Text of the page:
Saturday, October 15, 2022

The Rise and Fall of Second-Hand Bookshops in Britain

In a 2017 post I investigated the persistent belief that the number of second-hand bookshops in the UK was in decline. I used the available figures to show this was not then the case.

The Book Guide, an online guide to second-hand bookshops founded by Mike Goodenough, a Stroud bookseller, listed 1187. By contrast, Driff, in his 1984 guide, had 942. That represented a 25% increase, not a decline.

And the Book Guide’s total did not change all that much year by year. Certainly, there were bookshop closures, but there were also openings (or newly discovered shops) and these about balanced. There was then no evidence of a decline.

Why, then, had the idea taken hold? I explored that in my 2017 post, but one reason might be that it matched expectations. Readers assumed that the growth of internet bookselling must be detrimental to street door bookshops. Well, it might have been, though those bookshops can sell online too: but, if so, not to the extent imagined.

Another reader, in a comment, has pointed out that the population of the UK has grown over the years between Driff’s survey and the Book Guide total. It has: it was 56.4 million in 1984 and 66.0 million in 2017 (Office for National Statistics, UK population mid-year estimate).

This mean that in the Driff era there was 1 second-hand bookshop for every 59,872 people, while in 2017 there was 1 per 55,602. So there were more second-hand bookshops per head in 2017 as well as more in absolute terms.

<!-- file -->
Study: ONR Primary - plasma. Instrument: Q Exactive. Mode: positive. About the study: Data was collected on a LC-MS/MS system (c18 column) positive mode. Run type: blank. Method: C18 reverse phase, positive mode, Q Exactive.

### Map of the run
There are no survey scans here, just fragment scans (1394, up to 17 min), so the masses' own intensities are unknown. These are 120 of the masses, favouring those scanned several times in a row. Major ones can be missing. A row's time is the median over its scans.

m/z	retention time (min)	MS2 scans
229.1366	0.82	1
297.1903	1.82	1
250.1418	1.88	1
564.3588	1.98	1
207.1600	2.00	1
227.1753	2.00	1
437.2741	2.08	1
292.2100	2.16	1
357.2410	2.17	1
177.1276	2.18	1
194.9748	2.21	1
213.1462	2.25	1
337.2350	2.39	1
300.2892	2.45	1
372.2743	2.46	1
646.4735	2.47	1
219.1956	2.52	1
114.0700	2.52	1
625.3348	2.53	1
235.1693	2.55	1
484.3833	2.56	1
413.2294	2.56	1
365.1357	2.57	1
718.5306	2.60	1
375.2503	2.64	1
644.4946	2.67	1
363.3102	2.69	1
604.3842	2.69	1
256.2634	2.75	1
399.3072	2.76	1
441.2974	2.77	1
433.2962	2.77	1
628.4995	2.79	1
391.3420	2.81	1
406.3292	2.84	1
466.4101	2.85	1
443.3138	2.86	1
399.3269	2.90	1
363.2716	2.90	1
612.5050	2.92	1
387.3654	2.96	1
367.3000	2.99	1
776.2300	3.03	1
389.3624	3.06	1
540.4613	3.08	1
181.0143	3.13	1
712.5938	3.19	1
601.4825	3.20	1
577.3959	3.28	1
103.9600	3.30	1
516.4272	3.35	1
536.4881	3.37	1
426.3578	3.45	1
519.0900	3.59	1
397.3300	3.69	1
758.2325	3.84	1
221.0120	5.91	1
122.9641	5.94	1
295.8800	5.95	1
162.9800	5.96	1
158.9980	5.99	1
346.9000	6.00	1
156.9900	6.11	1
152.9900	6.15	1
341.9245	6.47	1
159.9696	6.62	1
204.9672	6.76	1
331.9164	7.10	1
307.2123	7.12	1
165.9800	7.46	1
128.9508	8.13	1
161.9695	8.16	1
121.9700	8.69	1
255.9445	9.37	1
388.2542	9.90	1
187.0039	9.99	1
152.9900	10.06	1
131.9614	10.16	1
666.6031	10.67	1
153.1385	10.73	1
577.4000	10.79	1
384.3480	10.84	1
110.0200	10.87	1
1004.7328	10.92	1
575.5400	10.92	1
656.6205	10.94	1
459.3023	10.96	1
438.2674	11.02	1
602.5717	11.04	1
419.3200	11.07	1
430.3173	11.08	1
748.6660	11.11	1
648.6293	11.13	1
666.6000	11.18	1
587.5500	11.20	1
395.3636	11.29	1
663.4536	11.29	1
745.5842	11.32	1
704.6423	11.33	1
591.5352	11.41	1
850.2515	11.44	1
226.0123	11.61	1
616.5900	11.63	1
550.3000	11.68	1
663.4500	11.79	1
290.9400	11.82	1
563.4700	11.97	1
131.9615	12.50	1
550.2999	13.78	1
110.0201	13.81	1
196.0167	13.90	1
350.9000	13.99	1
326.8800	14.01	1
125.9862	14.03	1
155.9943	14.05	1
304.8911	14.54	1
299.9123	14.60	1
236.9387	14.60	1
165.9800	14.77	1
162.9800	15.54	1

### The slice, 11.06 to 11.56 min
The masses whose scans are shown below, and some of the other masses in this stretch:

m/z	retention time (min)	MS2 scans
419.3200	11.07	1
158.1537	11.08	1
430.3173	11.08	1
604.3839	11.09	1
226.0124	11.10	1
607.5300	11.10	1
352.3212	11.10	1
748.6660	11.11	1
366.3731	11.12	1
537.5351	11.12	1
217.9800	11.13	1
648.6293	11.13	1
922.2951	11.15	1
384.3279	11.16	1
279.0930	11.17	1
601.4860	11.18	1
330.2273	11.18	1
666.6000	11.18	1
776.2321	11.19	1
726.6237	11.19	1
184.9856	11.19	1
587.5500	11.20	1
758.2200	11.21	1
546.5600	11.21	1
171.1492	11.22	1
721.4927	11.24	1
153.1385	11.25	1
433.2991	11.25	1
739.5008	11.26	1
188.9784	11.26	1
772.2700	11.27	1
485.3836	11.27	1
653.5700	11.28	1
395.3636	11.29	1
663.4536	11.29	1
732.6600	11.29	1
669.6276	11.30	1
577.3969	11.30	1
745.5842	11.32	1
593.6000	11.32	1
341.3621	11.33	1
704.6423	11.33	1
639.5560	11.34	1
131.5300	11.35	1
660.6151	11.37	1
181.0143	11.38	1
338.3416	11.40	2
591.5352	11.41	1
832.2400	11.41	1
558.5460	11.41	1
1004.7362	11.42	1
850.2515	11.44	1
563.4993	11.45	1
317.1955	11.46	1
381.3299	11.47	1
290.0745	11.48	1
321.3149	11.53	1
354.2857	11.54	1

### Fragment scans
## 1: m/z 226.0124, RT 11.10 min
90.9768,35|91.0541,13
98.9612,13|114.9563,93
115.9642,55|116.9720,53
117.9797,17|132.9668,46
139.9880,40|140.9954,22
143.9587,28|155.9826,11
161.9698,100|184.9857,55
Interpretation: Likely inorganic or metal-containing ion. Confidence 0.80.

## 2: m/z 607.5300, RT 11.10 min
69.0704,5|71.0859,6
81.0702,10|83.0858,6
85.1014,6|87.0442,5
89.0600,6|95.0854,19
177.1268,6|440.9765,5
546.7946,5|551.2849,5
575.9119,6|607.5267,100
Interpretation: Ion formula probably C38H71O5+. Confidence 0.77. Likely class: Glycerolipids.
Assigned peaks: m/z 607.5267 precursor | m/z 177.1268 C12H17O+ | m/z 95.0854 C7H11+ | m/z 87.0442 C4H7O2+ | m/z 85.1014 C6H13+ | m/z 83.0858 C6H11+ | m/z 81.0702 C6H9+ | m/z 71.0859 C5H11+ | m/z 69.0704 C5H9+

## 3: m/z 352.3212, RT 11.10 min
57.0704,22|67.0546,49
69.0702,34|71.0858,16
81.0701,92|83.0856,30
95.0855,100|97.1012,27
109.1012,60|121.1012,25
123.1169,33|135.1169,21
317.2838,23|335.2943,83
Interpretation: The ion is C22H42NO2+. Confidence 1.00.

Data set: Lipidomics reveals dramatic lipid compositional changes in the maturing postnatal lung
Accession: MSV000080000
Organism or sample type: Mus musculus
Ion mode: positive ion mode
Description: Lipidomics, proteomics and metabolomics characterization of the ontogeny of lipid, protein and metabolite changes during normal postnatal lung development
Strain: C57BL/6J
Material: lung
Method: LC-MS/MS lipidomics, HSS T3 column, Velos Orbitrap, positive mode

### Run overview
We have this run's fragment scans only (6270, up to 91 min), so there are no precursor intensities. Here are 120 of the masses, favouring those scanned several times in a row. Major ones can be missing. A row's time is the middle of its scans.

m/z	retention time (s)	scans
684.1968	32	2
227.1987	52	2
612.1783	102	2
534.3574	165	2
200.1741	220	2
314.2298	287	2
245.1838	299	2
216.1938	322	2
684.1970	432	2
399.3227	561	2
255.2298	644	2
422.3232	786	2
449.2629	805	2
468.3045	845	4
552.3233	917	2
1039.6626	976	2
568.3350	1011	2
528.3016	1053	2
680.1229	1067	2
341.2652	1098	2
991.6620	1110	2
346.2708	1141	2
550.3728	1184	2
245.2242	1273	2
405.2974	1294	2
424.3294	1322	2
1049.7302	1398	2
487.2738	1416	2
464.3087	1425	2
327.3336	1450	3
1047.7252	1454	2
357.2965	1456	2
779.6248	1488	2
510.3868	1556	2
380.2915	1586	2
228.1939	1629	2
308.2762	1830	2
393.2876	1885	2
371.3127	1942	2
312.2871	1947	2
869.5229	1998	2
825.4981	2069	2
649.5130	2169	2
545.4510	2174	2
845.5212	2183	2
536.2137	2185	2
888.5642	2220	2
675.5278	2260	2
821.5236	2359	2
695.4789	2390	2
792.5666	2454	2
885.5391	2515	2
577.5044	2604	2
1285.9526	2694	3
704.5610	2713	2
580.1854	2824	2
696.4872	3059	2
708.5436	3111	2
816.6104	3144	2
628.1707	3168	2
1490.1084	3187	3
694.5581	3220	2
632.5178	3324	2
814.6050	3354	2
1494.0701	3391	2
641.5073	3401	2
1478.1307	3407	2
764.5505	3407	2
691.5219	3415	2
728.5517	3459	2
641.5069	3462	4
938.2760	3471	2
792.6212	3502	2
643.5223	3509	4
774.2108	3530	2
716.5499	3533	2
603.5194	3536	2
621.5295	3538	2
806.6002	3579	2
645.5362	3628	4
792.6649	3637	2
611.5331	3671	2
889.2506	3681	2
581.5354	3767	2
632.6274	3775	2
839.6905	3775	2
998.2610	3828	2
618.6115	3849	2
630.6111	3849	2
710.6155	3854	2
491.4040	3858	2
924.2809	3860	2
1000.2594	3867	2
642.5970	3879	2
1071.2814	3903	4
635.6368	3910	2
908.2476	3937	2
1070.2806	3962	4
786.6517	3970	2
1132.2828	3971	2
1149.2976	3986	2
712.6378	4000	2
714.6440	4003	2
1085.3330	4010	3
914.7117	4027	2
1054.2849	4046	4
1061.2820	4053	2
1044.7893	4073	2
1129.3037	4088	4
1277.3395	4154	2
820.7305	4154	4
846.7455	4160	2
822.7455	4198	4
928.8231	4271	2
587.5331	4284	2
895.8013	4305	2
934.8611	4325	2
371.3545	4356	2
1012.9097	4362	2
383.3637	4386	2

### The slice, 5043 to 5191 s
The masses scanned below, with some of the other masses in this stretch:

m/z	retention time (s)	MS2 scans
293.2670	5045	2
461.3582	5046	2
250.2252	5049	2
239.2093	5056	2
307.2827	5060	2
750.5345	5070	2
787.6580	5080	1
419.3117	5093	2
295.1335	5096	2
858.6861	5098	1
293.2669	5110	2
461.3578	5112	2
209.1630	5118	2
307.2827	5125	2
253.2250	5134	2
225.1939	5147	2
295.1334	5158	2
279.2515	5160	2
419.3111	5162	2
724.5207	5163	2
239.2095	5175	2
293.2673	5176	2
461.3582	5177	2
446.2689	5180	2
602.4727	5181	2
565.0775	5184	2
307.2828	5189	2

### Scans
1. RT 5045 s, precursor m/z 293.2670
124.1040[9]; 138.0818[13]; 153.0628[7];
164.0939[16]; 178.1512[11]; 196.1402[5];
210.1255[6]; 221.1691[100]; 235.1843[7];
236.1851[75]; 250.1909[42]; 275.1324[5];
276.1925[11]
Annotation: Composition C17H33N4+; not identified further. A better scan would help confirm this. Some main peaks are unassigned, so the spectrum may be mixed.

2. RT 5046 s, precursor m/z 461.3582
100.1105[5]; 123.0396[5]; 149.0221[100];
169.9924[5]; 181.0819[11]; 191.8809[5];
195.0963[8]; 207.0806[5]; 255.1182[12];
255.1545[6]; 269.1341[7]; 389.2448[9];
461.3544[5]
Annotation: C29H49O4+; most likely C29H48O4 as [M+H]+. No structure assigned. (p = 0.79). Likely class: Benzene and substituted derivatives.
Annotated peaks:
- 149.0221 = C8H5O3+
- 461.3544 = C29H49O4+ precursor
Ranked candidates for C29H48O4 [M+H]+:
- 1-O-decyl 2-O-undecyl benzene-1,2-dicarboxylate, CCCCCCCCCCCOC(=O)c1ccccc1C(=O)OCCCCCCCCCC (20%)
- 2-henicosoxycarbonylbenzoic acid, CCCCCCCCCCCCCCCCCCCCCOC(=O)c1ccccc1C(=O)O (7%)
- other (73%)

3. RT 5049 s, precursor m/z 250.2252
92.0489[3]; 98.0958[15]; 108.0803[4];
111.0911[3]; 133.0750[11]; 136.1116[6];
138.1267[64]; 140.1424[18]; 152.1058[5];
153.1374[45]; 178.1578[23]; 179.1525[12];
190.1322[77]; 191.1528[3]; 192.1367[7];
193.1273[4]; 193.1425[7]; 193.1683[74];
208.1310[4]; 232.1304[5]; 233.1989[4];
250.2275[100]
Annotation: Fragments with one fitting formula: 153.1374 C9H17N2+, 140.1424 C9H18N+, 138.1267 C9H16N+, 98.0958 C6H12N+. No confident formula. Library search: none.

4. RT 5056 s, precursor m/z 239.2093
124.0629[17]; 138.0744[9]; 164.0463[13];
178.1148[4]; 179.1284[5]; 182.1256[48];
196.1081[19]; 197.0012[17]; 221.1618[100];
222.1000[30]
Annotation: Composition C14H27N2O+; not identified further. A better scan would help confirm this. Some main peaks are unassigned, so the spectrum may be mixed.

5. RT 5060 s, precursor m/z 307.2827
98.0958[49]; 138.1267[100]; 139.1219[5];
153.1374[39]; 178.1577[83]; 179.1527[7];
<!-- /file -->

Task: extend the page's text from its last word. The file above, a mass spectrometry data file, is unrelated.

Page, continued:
Of course, the number of books printed and published will also have risen: presumably, even after pulping, damage and discards, the absolute number of physical copies of books in the UK is cumulative. So the opportunity to buy and sell stock is wider too.

But so cherished was the belief in the decay of the second-hand bookshop in Britain that some readers cast about for reasons to refute the figures:

Not comparing like to like

I discussed this in my original post. Both guides used similar definitions of what is a second-hand bookshop. Both made a real attempt to be comprehensive. Driff in particular was proud of this, whereas the online guide draws on reports from readers across the country.

The 2017 total includes charity bookshops

Both totals, Driff and The Book Guide, included charity bookshops. If you excluded them from both totals, there would still be a small increase, not a decline. But why exclude them? These are shops selling second-hand books, which is what we are counting.

The traditional bookshop is in decline

This is a subjective assessment of quality, not quantity.

But there are no second-hand bookshops at all in X [a large city]

This could well be so. In my 2017 post I noted that second-hand bookshops were more often to be found now in popular tourist areas (eg York, Norfolk, the Cotswolds) or small towns than in cities. But the overall national total was still an increase.

When I visited a bookshop listed in the Guide it was closed